Given orphan drugs are intended to treat diseases that are very complex and diverse, development is often seen as a risk for the industry – requiring several years of research efforts in drug discovery with uncertainty for therapeutic outcomes.
By starting out with a complete clinical picture via multi-omic data, consisting of genomics, transcriptomics, proteomics, metabolomics, and phenomics data, we can now gain multilayer insights that help us develop better disease models and thus more precise medicine.
This session will focus on examples and emerging applications that demonstrate how multi-omic data can be leveraged to accelerate and de-risk rare disease drug discovery and development.
Patrice is a seasoned executive and scientific pioneer with over 35 years of experience at pharmaceutical and biotechnology companies in Europe and the U.S. – spearheading translational R&D to deliver breakthrough treatments. He served as CSO at 4P-Pharma, where he led the R&D drug repositioning strategy and operations towards potential full clinical demonstration and asset-value transfer to large pharma companies. He has held several leadership positions, including as the General Manager of the Roche Institute for Research and Translational Medicine, as well as other senior roles at Sanofi Aventis and Ipsen. Patrice served as CSO at Genethon, a biotech company dedicated to the development of gene therapy treatments for rare diseases. Patrice taught Biotechnology for 10 years at the University Paris-Descartes and has co-authored over 150 scientific papers and patents.
Marina is currently an Associate Professor at the Bakar Computational Health Sciences Institute at UCSF. Prior to that she has worked as a Senior Research Scientist at Pfizer where she focused on developing Precision Medicine strategies in drug discovery. She completed her PhD in Biomedical Informatics at Stanford University. Dr. Sirota’s research interests lie in developing computational integrative methods and applying these approaches in the context of disease diagnostics and therapeutics with a special focus on studying the role of the immune system in disease. The Sirota laboratory is funded by NIA, NLM, NIAMS, Pfizer, March of Dimes and the Burroughs Wellcome Fund. As a young leader in the field, she has been awarded the AMIA Young Investigator Award in 2017. Dr. Sirota also is the director of the AI4ALL program at UCSF, with the goal of introducing high school girls to applications of AI and machine learning in biomedicine.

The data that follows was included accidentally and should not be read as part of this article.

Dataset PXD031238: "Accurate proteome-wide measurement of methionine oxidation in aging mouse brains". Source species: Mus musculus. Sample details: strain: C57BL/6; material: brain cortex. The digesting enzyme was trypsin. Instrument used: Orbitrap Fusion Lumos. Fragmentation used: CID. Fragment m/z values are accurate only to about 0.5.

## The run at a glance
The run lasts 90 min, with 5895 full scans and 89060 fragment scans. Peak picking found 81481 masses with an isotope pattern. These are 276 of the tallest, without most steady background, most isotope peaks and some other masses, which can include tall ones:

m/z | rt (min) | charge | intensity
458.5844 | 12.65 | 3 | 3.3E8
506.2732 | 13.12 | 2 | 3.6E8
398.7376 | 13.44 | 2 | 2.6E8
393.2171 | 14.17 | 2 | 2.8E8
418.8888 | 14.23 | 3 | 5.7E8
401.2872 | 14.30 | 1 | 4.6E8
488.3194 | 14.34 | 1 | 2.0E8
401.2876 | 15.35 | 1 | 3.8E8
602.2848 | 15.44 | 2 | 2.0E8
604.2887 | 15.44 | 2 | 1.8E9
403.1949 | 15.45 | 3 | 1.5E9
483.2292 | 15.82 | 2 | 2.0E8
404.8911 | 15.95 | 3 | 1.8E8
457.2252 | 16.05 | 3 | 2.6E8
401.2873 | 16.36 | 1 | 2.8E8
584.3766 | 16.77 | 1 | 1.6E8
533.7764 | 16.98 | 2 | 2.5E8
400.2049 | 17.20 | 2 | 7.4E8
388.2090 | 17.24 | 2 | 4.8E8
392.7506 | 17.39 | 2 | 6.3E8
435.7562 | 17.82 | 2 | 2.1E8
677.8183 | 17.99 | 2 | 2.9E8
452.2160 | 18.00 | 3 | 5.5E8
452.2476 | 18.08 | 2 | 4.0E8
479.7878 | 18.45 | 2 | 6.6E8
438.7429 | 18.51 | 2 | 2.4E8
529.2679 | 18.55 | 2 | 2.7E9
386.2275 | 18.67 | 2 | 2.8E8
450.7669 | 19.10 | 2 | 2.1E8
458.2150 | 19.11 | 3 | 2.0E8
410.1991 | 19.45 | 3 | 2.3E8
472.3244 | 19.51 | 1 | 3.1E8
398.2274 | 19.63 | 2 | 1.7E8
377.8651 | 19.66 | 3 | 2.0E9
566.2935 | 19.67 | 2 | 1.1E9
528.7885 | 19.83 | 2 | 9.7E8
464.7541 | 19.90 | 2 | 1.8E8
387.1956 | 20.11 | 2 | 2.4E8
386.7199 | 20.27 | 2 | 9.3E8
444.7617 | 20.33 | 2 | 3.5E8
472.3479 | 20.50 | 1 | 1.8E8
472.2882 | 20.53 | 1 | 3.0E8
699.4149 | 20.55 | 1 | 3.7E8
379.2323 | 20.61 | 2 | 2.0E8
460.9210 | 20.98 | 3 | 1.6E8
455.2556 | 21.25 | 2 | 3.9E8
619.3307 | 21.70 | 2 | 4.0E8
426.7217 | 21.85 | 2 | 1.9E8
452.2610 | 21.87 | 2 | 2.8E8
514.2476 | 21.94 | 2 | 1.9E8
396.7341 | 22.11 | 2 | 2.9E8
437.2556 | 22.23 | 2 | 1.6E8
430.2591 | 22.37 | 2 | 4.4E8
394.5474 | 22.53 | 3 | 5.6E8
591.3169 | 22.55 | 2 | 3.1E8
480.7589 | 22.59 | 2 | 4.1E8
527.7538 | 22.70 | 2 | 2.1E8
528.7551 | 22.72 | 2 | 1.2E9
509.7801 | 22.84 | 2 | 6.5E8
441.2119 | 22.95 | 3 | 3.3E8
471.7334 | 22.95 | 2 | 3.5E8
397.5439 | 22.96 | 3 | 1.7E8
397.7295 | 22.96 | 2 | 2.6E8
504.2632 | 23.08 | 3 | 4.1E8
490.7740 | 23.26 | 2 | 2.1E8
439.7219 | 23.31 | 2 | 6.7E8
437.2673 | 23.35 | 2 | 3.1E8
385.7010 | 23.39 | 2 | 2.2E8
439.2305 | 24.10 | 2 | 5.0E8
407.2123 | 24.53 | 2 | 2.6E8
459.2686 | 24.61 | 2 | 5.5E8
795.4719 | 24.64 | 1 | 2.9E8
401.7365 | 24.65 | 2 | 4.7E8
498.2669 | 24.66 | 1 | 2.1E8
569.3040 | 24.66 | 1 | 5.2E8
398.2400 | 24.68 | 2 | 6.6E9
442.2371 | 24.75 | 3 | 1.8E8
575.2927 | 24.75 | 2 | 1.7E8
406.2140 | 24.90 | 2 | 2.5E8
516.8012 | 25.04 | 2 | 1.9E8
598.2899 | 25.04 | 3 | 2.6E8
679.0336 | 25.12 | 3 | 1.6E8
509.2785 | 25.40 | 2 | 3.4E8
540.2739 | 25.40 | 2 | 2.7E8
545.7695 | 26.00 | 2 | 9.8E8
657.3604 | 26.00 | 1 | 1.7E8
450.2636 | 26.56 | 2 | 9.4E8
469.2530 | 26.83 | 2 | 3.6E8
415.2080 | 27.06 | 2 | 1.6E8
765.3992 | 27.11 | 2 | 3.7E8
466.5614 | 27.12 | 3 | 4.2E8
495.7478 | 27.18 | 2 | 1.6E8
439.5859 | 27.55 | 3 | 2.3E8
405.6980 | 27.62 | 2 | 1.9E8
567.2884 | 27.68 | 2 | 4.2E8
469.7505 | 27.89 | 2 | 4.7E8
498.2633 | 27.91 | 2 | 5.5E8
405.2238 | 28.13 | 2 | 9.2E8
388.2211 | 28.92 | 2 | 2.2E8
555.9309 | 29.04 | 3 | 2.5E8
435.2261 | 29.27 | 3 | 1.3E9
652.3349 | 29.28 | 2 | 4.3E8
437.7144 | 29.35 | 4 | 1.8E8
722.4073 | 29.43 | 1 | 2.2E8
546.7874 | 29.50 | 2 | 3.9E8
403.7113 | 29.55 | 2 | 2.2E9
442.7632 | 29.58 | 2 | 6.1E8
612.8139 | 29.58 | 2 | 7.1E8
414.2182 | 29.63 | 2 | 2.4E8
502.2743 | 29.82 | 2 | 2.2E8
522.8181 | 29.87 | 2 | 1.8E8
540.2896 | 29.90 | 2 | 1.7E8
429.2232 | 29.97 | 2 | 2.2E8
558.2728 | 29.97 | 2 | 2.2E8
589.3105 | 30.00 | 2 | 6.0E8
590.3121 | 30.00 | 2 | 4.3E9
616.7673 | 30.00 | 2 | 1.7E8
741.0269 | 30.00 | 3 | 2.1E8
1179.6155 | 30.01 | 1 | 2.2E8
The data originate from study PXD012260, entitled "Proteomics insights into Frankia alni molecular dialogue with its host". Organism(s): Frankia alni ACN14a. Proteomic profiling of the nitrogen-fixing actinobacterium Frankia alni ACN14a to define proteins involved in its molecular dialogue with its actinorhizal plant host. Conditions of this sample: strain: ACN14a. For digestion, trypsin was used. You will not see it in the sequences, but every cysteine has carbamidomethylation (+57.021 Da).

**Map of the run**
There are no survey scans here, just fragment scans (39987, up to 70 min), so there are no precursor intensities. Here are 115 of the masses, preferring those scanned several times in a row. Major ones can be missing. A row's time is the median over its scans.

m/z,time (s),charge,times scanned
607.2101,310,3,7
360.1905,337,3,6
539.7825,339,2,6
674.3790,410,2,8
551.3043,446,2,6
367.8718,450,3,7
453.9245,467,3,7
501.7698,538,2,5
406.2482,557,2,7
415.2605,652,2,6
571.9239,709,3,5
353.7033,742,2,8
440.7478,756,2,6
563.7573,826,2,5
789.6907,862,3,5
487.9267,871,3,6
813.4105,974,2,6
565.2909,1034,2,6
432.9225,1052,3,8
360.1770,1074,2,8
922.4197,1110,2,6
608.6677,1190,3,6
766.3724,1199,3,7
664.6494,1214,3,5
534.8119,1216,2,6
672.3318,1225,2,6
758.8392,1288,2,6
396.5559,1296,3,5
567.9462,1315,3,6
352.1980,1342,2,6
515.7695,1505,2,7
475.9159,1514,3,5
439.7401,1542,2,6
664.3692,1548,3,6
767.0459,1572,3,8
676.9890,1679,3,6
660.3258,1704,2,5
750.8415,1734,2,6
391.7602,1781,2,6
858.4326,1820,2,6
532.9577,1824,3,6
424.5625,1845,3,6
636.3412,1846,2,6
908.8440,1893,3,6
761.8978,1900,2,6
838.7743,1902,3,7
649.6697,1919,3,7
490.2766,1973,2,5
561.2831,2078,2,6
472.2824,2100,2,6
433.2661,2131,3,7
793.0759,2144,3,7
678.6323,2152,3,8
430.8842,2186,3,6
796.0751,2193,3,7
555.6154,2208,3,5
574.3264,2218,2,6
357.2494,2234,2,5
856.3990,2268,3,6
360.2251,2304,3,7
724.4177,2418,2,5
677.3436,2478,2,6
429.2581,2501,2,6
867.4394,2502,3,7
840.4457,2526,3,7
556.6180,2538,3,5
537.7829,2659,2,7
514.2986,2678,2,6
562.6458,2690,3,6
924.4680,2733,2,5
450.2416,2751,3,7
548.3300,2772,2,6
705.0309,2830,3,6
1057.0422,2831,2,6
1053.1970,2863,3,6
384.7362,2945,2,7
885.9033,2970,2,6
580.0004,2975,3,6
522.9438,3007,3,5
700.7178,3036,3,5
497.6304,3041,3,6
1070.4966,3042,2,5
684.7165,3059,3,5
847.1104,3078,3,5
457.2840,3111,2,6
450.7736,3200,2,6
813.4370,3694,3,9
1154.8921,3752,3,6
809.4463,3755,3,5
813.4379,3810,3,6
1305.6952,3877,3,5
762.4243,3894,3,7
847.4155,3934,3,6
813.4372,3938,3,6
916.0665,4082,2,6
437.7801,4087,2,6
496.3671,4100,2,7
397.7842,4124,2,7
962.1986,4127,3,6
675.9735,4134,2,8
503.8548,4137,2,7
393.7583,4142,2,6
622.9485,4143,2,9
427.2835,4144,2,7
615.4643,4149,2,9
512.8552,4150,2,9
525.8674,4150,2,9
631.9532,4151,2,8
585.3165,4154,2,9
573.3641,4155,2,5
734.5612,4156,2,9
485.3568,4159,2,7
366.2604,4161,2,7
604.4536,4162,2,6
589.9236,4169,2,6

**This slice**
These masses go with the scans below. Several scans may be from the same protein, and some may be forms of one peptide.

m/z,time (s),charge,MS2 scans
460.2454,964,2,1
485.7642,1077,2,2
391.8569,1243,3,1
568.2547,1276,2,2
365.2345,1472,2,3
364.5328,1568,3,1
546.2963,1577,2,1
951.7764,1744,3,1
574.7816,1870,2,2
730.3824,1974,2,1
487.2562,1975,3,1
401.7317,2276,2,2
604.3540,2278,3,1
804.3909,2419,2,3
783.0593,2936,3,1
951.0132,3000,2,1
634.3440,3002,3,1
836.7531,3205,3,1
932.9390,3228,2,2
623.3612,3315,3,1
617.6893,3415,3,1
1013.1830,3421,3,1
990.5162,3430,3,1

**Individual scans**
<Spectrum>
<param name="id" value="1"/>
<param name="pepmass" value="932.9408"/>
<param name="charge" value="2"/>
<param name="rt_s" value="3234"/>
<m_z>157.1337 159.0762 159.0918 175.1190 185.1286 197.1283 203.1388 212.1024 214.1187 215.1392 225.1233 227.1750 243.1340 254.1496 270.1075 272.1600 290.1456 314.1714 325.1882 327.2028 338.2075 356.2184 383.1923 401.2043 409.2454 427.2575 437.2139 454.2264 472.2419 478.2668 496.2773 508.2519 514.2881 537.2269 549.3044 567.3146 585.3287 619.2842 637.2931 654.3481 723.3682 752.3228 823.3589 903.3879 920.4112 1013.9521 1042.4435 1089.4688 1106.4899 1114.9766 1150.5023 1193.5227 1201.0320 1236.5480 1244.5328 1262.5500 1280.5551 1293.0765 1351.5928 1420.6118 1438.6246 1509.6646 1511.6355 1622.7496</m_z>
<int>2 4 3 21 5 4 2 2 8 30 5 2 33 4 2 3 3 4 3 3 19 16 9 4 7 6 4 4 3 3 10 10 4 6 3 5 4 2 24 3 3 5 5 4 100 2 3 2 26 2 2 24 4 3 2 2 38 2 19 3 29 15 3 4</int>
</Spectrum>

Computational Drug Discovery in the Era of Precision Medicine
I will discuss leveraging molecular and clinical data to advance precision medicine in the context of drug discovery and repurposing.
Research focuses on developing novel methods for leveraging heterogeneity present across independent cohorts to better understand human immune system for developing novel diagnostics and therapies for inflammatory diseases